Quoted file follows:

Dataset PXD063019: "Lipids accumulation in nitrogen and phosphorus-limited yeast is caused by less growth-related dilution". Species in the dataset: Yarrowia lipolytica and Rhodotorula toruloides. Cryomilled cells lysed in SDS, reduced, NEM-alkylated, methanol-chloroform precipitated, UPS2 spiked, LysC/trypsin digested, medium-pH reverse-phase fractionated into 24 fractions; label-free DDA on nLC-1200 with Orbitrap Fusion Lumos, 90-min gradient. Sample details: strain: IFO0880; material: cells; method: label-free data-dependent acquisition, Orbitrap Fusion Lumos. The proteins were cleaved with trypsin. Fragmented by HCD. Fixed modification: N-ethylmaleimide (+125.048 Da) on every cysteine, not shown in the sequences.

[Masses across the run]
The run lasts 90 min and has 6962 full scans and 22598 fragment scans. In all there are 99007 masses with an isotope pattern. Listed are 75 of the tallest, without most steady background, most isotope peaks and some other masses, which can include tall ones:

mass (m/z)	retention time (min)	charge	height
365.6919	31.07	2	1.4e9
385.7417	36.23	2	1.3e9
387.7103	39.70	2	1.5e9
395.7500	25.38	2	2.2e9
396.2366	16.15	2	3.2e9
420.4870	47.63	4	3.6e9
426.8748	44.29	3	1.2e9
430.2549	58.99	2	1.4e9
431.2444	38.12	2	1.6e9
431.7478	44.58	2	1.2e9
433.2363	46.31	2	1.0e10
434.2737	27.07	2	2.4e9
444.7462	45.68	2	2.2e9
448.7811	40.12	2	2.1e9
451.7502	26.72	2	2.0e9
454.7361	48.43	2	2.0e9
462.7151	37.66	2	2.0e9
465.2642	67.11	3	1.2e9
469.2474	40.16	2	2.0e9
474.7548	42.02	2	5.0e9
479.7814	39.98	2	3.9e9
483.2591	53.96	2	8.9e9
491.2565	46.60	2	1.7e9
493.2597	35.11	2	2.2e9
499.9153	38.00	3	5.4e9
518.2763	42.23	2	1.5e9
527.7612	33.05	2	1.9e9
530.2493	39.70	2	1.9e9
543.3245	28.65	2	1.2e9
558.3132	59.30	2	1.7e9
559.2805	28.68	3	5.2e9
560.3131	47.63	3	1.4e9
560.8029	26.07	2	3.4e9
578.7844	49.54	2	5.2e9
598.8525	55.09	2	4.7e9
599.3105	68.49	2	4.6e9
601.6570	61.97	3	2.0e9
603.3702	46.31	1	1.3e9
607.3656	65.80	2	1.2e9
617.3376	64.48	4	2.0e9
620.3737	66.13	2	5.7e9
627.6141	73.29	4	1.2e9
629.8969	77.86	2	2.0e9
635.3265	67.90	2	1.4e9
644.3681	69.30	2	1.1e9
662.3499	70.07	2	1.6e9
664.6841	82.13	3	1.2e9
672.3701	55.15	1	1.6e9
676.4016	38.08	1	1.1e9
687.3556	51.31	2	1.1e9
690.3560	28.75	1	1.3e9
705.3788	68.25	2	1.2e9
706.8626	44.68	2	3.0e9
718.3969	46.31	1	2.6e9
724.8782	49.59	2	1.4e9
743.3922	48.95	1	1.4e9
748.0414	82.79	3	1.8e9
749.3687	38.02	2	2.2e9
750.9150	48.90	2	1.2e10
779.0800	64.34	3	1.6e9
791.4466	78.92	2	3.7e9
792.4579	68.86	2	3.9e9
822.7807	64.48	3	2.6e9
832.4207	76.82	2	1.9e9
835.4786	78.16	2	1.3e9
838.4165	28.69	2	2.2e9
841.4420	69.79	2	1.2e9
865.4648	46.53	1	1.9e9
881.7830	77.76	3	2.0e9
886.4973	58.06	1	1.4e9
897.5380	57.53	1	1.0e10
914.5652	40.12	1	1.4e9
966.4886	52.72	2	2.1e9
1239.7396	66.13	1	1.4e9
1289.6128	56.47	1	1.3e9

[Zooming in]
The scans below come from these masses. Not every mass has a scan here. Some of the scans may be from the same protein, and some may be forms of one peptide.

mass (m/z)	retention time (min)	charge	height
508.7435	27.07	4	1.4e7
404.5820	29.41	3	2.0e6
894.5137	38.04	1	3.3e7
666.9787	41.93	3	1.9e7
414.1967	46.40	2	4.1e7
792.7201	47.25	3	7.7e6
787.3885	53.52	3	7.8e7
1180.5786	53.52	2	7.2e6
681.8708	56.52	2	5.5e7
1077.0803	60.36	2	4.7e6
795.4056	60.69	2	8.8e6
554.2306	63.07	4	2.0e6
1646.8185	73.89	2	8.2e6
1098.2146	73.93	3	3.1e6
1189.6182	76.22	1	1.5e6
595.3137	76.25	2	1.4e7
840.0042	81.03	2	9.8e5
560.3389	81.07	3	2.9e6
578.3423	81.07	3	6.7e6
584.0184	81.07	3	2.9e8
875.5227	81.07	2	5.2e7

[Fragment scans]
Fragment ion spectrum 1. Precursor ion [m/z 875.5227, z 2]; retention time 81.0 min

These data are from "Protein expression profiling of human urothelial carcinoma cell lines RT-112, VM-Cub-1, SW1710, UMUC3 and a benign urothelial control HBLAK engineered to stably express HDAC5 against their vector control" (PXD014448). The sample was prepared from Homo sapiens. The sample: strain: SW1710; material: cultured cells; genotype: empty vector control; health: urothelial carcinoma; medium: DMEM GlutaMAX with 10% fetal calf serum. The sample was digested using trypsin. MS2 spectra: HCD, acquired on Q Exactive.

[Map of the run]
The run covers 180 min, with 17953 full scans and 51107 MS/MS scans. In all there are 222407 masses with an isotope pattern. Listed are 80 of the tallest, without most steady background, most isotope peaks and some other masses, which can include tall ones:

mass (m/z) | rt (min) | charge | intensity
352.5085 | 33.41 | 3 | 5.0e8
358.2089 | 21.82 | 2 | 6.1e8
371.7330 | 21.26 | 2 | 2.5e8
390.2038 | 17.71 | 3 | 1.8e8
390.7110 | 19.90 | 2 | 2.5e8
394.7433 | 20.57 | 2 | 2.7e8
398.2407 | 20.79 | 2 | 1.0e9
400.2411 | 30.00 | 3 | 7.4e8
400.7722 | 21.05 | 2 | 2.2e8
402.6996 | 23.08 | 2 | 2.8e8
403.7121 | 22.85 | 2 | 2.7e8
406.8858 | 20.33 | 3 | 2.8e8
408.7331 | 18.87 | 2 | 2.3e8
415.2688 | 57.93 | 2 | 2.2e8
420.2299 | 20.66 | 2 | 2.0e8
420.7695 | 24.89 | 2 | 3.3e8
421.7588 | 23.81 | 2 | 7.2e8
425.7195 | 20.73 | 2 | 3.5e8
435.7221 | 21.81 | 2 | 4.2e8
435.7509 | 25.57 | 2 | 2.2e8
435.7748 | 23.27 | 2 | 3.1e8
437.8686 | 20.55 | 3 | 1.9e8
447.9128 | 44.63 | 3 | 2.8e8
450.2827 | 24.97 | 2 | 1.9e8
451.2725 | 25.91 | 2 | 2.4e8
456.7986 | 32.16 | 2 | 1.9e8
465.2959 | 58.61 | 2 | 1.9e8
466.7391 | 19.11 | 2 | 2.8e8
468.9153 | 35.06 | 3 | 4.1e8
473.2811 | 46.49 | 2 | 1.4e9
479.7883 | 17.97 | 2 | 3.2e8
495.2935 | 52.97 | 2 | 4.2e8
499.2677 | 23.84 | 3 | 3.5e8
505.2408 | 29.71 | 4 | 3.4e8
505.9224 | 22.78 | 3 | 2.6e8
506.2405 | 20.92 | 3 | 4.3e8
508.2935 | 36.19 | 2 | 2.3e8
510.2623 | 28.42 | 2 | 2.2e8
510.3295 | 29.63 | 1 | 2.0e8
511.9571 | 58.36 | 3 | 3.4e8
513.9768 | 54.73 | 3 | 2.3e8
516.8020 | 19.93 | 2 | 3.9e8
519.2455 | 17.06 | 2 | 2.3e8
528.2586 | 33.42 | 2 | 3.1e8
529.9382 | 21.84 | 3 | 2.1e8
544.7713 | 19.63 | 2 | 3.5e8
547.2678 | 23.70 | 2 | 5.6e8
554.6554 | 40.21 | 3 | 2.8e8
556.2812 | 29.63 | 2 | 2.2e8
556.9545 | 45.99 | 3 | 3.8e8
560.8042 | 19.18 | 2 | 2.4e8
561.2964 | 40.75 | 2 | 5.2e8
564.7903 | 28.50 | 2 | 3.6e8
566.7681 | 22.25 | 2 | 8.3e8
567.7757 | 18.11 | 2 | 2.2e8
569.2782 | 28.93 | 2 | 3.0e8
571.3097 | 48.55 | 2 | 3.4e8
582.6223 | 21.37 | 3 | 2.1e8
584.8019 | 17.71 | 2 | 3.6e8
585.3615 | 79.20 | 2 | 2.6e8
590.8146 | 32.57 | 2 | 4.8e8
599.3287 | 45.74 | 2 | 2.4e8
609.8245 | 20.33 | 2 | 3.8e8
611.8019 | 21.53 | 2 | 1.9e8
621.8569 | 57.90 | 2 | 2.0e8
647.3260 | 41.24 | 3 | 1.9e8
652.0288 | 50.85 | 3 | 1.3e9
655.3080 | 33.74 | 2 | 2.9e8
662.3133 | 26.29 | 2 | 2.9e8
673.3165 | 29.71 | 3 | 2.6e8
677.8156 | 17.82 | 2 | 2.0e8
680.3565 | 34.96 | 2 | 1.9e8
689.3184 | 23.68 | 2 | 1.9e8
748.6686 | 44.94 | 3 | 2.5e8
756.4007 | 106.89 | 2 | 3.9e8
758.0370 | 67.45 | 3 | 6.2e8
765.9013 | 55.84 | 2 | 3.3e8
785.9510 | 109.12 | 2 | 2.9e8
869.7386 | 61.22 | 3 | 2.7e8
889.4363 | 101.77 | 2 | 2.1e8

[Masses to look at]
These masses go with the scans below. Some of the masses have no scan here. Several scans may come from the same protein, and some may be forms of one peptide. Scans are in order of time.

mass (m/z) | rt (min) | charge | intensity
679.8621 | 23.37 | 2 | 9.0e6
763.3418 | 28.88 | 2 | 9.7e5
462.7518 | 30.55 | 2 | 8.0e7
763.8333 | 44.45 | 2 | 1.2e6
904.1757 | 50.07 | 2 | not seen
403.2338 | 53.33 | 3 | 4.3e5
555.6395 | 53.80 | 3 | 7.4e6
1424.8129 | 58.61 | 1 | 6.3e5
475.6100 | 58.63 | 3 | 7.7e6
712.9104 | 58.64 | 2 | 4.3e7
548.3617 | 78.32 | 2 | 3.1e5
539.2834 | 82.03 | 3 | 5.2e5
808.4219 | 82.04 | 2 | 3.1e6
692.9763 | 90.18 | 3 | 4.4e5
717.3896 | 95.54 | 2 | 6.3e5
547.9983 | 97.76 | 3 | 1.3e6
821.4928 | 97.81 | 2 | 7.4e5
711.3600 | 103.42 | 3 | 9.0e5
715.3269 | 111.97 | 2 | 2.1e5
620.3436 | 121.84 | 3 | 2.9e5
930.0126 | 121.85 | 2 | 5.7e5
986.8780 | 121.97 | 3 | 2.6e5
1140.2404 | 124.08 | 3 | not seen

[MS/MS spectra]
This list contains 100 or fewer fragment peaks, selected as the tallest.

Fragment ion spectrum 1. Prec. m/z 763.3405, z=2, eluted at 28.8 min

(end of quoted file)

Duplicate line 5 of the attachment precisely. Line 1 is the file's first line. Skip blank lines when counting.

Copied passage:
365.6919	31.07	2	1.4e9